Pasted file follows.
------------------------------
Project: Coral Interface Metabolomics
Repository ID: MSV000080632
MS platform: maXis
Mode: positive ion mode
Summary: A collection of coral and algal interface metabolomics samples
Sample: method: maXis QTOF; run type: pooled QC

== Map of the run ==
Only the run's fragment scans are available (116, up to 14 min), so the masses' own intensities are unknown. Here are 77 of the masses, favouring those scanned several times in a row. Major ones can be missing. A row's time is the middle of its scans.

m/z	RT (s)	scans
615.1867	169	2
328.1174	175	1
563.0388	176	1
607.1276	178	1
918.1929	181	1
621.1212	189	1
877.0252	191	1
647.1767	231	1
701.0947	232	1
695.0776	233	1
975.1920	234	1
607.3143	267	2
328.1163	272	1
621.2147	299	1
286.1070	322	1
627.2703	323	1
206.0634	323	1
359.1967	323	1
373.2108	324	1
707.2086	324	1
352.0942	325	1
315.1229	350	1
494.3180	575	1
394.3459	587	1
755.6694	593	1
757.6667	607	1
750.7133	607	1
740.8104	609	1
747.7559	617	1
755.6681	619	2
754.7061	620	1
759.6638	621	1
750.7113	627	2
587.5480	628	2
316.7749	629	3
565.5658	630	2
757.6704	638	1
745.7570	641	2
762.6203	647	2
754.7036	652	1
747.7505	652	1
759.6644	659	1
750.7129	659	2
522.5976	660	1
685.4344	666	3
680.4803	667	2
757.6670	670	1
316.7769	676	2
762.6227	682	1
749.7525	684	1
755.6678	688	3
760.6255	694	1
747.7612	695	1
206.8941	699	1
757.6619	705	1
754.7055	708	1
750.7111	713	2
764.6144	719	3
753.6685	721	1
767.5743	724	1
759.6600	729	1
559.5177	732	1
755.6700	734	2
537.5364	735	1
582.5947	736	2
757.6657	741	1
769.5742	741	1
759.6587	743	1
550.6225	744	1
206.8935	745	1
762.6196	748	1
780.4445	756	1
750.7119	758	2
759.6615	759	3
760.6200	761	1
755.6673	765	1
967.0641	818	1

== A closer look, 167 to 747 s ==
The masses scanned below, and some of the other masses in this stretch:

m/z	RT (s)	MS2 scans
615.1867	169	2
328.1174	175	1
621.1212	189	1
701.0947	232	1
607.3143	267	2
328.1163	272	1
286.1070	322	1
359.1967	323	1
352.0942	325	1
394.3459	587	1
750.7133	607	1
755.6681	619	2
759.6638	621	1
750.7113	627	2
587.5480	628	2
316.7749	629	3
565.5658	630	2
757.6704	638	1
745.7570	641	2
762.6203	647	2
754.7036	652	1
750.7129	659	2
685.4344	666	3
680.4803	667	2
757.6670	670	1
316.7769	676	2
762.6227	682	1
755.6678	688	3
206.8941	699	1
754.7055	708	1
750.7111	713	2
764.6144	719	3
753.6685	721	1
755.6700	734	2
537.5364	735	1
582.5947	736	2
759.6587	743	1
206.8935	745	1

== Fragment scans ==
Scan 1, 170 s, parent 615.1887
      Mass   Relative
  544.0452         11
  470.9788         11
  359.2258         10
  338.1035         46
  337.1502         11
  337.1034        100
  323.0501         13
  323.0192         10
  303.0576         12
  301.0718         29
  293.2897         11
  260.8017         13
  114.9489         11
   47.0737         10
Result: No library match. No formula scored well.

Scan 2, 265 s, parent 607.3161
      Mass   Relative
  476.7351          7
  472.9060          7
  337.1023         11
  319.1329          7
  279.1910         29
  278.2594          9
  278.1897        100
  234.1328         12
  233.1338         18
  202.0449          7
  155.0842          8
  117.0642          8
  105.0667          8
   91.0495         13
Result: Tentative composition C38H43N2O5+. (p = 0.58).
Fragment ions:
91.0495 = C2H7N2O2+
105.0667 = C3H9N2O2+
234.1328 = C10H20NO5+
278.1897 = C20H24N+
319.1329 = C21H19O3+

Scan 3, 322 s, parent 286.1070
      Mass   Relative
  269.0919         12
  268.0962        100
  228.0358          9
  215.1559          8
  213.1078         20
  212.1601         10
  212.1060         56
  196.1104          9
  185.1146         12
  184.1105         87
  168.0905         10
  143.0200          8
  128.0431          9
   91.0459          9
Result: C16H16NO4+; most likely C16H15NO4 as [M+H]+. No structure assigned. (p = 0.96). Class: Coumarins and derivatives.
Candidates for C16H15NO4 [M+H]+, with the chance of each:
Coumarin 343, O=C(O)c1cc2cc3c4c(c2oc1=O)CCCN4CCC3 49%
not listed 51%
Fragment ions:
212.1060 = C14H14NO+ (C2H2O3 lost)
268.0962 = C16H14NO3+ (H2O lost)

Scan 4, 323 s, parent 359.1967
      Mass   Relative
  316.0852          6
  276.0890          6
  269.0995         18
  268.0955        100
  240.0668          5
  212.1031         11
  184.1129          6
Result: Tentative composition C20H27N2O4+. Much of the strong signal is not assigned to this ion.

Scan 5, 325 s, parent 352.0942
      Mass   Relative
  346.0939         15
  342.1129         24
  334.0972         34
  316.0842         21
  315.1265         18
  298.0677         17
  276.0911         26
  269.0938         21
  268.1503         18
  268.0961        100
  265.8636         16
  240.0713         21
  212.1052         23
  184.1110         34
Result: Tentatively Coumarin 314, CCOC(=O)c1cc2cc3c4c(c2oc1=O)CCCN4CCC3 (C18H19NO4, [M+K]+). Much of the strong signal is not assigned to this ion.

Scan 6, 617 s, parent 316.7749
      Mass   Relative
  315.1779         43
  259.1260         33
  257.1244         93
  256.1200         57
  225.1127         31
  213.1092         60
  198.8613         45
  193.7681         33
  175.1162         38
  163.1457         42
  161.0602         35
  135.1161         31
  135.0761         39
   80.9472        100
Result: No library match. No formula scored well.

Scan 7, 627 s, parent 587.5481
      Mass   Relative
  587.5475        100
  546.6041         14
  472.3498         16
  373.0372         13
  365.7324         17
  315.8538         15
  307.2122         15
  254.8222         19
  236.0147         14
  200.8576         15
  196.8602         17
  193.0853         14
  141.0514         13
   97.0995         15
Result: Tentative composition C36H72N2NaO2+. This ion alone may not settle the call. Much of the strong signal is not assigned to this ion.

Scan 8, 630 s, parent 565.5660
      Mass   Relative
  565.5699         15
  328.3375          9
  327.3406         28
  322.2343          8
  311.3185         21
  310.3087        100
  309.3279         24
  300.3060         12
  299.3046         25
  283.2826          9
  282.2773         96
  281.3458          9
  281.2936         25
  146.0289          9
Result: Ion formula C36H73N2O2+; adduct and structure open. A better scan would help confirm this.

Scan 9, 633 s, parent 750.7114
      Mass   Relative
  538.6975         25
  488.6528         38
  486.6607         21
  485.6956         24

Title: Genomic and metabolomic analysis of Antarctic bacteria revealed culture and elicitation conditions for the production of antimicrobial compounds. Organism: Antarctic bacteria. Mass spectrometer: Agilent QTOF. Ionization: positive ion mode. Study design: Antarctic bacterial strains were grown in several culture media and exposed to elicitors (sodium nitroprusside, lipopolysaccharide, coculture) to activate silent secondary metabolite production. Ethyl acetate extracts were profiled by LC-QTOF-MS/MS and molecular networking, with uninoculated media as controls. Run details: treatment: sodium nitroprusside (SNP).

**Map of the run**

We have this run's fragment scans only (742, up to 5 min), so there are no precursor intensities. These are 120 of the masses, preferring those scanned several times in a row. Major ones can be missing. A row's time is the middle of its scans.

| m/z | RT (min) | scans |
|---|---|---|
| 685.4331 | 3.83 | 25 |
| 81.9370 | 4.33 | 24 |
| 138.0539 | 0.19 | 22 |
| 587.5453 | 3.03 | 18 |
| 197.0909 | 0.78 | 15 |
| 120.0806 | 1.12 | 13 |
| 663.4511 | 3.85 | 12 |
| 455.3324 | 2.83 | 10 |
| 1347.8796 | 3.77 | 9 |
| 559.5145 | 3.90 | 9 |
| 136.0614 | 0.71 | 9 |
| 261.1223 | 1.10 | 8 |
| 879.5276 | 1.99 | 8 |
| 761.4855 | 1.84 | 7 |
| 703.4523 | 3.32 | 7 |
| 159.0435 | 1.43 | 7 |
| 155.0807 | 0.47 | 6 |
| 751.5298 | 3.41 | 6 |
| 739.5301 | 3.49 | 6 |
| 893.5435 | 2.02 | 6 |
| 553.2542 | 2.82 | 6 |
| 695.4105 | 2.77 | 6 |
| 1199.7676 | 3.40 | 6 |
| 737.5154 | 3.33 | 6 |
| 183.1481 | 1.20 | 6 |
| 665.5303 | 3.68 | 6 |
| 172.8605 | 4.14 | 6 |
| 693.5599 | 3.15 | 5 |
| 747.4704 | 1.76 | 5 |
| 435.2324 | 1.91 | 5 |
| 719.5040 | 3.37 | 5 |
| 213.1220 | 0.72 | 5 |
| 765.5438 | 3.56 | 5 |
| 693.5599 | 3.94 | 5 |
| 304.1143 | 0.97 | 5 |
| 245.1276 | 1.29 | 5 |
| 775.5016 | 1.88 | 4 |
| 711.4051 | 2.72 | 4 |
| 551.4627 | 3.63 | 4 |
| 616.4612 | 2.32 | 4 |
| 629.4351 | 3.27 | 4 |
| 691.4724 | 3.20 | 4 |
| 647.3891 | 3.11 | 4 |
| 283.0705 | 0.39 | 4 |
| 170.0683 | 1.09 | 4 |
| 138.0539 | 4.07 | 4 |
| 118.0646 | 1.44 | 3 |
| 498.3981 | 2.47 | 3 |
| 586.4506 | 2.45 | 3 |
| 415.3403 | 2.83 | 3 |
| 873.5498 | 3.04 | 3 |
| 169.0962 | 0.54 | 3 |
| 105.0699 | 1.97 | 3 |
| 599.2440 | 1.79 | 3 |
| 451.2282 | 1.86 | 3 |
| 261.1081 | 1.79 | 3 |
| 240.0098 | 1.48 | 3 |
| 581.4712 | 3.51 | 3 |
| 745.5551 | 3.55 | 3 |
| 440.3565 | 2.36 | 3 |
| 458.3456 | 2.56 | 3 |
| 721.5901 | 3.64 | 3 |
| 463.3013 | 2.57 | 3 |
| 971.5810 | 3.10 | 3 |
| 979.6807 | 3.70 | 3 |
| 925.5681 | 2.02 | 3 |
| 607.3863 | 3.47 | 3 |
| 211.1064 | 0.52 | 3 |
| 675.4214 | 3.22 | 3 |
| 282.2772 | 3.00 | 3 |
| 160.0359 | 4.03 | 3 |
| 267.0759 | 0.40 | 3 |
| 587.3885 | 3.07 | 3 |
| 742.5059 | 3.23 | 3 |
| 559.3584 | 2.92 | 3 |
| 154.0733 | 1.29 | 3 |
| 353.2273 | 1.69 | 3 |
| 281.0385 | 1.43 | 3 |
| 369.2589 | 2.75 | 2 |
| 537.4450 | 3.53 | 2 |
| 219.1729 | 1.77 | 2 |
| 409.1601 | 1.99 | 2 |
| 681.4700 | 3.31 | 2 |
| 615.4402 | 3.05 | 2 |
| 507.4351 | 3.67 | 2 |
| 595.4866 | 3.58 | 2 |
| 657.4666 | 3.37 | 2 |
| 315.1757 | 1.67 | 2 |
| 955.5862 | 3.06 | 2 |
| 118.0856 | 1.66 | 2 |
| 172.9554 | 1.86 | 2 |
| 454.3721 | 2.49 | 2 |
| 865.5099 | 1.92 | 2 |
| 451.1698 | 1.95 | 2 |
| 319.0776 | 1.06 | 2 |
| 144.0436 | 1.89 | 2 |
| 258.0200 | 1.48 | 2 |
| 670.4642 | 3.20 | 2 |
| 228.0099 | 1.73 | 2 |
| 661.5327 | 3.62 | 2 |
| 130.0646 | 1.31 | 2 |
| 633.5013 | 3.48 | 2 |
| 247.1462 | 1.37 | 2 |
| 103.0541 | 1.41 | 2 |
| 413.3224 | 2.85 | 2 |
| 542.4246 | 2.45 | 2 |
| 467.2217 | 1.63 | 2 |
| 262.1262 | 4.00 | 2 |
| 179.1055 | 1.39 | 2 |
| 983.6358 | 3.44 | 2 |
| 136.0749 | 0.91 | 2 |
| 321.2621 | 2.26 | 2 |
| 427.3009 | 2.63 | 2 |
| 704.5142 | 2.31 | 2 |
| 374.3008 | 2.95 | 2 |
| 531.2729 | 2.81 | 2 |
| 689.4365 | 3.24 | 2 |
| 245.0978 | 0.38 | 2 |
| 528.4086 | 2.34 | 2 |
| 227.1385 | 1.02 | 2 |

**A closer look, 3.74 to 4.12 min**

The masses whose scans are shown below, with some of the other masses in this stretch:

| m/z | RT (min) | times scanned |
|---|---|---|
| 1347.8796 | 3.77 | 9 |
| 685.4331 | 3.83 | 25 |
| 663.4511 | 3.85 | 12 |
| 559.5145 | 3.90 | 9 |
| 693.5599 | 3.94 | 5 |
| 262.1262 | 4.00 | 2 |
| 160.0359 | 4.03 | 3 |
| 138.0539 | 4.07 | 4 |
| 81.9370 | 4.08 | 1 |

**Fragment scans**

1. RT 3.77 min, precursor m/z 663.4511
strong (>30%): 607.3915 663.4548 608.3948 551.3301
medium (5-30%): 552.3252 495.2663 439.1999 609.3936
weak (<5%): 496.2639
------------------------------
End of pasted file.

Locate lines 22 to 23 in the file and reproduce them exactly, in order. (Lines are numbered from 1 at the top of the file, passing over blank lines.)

328.1163	272	1
621.2147	299	1